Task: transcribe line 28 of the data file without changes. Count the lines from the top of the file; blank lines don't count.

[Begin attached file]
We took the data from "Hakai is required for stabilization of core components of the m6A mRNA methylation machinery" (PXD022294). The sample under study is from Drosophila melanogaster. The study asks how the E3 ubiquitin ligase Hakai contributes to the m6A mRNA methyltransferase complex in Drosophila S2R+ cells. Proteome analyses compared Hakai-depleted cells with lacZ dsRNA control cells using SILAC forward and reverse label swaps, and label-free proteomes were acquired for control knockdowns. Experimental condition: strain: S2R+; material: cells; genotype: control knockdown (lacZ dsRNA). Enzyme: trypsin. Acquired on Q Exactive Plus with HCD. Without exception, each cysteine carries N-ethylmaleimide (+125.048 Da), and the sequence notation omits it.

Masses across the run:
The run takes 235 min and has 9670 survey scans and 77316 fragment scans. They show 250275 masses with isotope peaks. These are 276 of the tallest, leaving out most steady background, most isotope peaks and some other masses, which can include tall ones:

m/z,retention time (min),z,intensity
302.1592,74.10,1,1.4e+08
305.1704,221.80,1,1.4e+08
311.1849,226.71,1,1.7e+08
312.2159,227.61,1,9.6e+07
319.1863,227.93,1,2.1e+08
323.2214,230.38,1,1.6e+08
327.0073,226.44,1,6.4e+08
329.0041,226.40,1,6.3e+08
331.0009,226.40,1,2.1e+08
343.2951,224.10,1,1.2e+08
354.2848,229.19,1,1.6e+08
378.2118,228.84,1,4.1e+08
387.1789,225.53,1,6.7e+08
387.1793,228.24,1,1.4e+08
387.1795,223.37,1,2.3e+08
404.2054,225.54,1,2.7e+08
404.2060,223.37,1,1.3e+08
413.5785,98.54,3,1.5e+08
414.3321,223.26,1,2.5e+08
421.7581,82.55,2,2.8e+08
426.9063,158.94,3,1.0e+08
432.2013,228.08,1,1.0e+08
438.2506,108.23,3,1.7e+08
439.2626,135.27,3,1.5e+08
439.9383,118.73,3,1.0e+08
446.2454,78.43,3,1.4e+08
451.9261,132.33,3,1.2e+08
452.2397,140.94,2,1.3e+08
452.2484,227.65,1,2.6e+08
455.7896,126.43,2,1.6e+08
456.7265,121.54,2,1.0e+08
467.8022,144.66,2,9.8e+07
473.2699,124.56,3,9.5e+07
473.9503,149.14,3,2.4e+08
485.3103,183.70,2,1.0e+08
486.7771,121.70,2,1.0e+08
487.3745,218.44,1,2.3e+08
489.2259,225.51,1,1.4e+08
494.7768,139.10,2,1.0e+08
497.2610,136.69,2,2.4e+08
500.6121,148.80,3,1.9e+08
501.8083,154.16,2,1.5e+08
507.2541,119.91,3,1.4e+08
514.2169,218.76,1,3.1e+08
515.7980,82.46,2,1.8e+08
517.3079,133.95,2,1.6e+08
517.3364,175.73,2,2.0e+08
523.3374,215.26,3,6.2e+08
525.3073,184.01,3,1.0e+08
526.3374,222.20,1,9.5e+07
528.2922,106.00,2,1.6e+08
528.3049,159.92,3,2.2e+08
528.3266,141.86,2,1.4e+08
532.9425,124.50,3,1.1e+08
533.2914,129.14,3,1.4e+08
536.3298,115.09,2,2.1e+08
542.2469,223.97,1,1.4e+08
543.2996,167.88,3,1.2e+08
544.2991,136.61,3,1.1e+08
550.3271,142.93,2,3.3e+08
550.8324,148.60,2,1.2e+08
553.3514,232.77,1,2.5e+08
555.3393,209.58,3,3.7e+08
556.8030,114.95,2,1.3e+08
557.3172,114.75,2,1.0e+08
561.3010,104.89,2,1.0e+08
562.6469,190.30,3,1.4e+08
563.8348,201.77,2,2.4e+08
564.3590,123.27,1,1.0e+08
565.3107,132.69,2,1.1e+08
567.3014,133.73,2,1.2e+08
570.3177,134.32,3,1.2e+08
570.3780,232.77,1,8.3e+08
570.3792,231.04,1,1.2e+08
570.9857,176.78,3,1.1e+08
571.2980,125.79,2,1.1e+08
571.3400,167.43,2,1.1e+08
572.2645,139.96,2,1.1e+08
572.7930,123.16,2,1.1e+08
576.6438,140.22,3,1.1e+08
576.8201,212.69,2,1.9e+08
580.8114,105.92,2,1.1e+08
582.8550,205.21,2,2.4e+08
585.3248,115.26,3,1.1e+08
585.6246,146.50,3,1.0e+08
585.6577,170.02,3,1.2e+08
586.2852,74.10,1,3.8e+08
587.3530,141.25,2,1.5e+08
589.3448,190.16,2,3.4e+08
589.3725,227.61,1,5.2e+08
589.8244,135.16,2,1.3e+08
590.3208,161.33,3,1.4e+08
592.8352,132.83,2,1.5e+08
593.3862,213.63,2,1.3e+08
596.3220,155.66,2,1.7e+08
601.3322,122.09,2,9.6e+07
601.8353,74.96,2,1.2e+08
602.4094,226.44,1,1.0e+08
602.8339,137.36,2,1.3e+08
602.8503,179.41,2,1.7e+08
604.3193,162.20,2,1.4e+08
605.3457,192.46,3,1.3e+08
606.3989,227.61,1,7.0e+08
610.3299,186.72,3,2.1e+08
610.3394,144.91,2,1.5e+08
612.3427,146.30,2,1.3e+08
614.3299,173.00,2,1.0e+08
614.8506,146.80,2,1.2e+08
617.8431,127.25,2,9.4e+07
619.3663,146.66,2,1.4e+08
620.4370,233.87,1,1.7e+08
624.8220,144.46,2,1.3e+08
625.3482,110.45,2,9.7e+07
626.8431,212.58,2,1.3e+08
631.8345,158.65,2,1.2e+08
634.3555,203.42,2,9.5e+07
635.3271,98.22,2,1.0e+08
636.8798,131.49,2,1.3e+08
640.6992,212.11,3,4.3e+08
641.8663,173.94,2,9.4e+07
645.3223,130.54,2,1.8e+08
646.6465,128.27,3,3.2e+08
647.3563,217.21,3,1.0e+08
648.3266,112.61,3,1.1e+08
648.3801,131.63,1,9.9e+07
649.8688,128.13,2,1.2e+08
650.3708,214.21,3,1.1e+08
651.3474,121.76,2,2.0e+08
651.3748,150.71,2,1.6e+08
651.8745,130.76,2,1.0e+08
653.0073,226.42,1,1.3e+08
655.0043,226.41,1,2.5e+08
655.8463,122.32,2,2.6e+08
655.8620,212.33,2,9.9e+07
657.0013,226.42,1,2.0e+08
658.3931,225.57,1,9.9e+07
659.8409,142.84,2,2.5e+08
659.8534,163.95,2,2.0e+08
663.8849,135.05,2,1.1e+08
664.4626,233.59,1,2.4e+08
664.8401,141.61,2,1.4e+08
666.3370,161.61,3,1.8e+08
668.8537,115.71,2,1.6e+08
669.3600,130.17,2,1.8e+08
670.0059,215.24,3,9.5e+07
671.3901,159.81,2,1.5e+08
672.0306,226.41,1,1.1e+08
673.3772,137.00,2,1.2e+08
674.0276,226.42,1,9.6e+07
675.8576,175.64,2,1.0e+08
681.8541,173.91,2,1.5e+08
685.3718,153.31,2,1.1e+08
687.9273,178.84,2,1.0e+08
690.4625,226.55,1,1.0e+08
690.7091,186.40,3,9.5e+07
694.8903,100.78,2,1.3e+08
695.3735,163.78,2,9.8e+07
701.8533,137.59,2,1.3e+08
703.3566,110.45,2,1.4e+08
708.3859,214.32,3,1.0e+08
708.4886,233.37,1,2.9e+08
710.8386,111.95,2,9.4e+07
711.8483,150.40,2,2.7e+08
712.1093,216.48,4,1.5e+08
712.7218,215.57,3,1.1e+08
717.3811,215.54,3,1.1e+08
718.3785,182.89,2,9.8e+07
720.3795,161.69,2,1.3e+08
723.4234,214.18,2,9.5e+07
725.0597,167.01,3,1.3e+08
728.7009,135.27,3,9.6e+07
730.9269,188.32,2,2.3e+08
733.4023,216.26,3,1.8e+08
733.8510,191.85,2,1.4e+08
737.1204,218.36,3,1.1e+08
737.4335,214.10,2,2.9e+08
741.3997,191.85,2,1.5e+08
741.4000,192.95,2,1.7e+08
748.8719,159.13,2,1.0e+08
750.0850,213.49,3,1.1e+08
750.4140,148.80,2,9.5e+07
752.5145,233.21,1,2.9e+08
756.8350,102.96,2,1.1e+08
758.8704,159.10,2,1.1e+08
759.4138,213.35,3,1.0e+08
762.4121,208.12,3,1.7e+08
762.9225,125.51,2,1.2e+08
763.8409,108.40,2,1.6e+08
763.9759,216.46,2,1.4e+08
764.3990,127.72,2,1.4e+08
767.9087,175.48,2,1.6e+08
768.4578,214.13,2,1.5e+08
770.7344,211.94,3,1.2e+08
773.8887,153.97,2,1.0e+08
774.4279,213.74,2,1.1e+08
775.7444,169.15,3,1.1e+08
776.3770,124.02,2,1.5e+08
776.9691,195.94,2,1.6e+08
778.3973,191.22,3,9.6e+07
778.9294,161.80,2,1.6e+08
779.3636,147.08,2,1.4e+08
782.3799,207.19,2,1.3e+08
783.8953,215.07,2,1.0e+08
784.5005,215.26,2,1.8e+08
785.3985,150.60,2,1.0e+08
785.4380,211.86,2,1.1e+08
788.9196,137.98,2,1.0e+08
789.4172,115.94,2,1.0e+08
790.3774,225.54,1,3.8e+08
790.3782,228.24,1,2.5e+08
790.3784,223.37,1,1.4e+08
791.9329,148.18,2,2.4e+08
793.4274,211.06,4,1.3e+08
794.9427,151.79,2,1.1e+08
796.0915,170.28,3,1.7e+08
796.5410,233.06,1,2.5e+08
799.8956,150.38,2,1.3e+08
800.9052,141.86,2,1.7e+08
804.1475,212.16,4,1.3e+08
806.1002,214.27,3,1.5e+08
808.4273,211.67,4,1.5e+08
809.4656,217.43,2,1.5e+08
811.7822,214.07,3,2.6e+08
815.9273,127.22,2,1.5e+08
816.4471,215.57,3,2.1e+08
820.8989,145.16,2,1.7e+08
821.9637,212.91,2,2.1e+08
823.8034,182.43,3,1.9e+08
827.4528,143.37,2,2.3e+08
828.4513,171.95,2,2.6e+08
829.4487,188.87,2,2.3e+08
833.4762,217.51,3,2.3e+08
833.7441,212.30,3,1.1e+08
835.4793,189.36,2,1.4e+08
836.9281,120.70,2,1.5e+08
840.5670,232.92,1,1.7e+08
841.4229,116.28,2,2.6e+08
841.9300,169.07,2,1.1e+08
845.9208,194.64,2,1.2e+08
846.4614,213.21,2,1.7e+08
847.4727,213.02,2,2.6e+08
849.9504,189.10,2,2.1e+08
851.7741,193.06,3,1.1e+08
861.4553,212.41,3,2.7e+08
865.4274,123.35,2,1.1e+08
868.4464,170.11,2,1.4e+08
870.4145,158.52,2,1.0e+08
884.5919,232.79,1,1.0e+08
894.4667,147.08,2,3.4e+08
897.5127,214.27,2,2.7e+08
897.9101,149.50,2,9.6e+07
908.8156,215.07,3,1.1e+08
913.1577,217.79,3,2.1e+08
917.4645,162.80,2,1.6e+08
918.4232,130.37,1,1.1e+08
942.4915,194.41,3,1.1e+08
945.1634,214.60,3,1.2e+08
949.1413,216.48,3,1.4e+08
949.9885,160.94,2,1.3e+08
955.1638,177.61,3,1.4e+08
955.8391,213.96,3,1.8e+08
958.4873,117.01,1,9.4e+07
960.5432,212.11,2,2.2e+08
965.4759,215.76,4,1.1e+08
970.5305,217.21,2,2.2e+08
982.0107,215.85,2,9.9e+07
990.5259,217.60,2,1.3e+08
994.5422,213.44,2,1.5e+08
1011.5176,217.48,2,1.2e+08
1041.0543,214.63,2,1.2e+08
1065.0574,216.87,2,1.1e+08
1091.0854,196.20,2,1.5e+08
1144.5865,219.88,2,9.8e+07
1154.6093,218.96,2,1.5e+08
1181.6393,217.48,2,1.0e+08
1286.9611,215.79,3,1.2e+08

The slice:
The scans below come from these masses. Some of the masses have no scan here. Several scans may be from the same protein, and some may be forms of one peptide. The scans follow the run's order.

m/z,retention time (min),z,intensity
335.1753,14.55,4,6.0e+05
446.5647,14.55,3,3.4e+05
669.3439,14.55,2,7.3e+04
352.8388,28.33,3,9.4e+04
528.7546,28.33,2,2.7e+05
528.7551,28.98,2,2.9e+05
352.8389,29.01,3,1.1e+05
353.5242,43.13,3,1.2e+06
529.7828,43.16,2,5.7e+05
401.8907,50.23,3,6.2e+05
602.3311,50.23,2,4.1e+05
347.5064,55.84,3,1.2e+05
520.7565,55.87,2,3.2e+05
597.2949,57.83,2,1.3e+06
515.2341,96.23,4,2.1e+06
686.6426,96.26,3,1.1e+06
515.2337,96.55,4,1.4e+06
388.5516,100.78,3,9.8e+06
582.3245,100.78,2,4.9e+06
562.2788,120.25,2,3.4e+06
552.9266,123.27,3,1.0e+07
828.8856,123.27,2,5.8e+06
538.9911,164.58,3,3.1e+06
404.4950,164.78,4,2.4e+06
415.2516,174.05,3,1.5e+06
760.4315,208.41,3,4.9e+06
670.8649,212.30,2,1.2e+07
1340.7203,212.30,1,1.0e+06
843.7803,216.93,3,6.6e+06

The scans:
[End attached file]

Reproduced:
439.2626,135.27,3,1.5e+08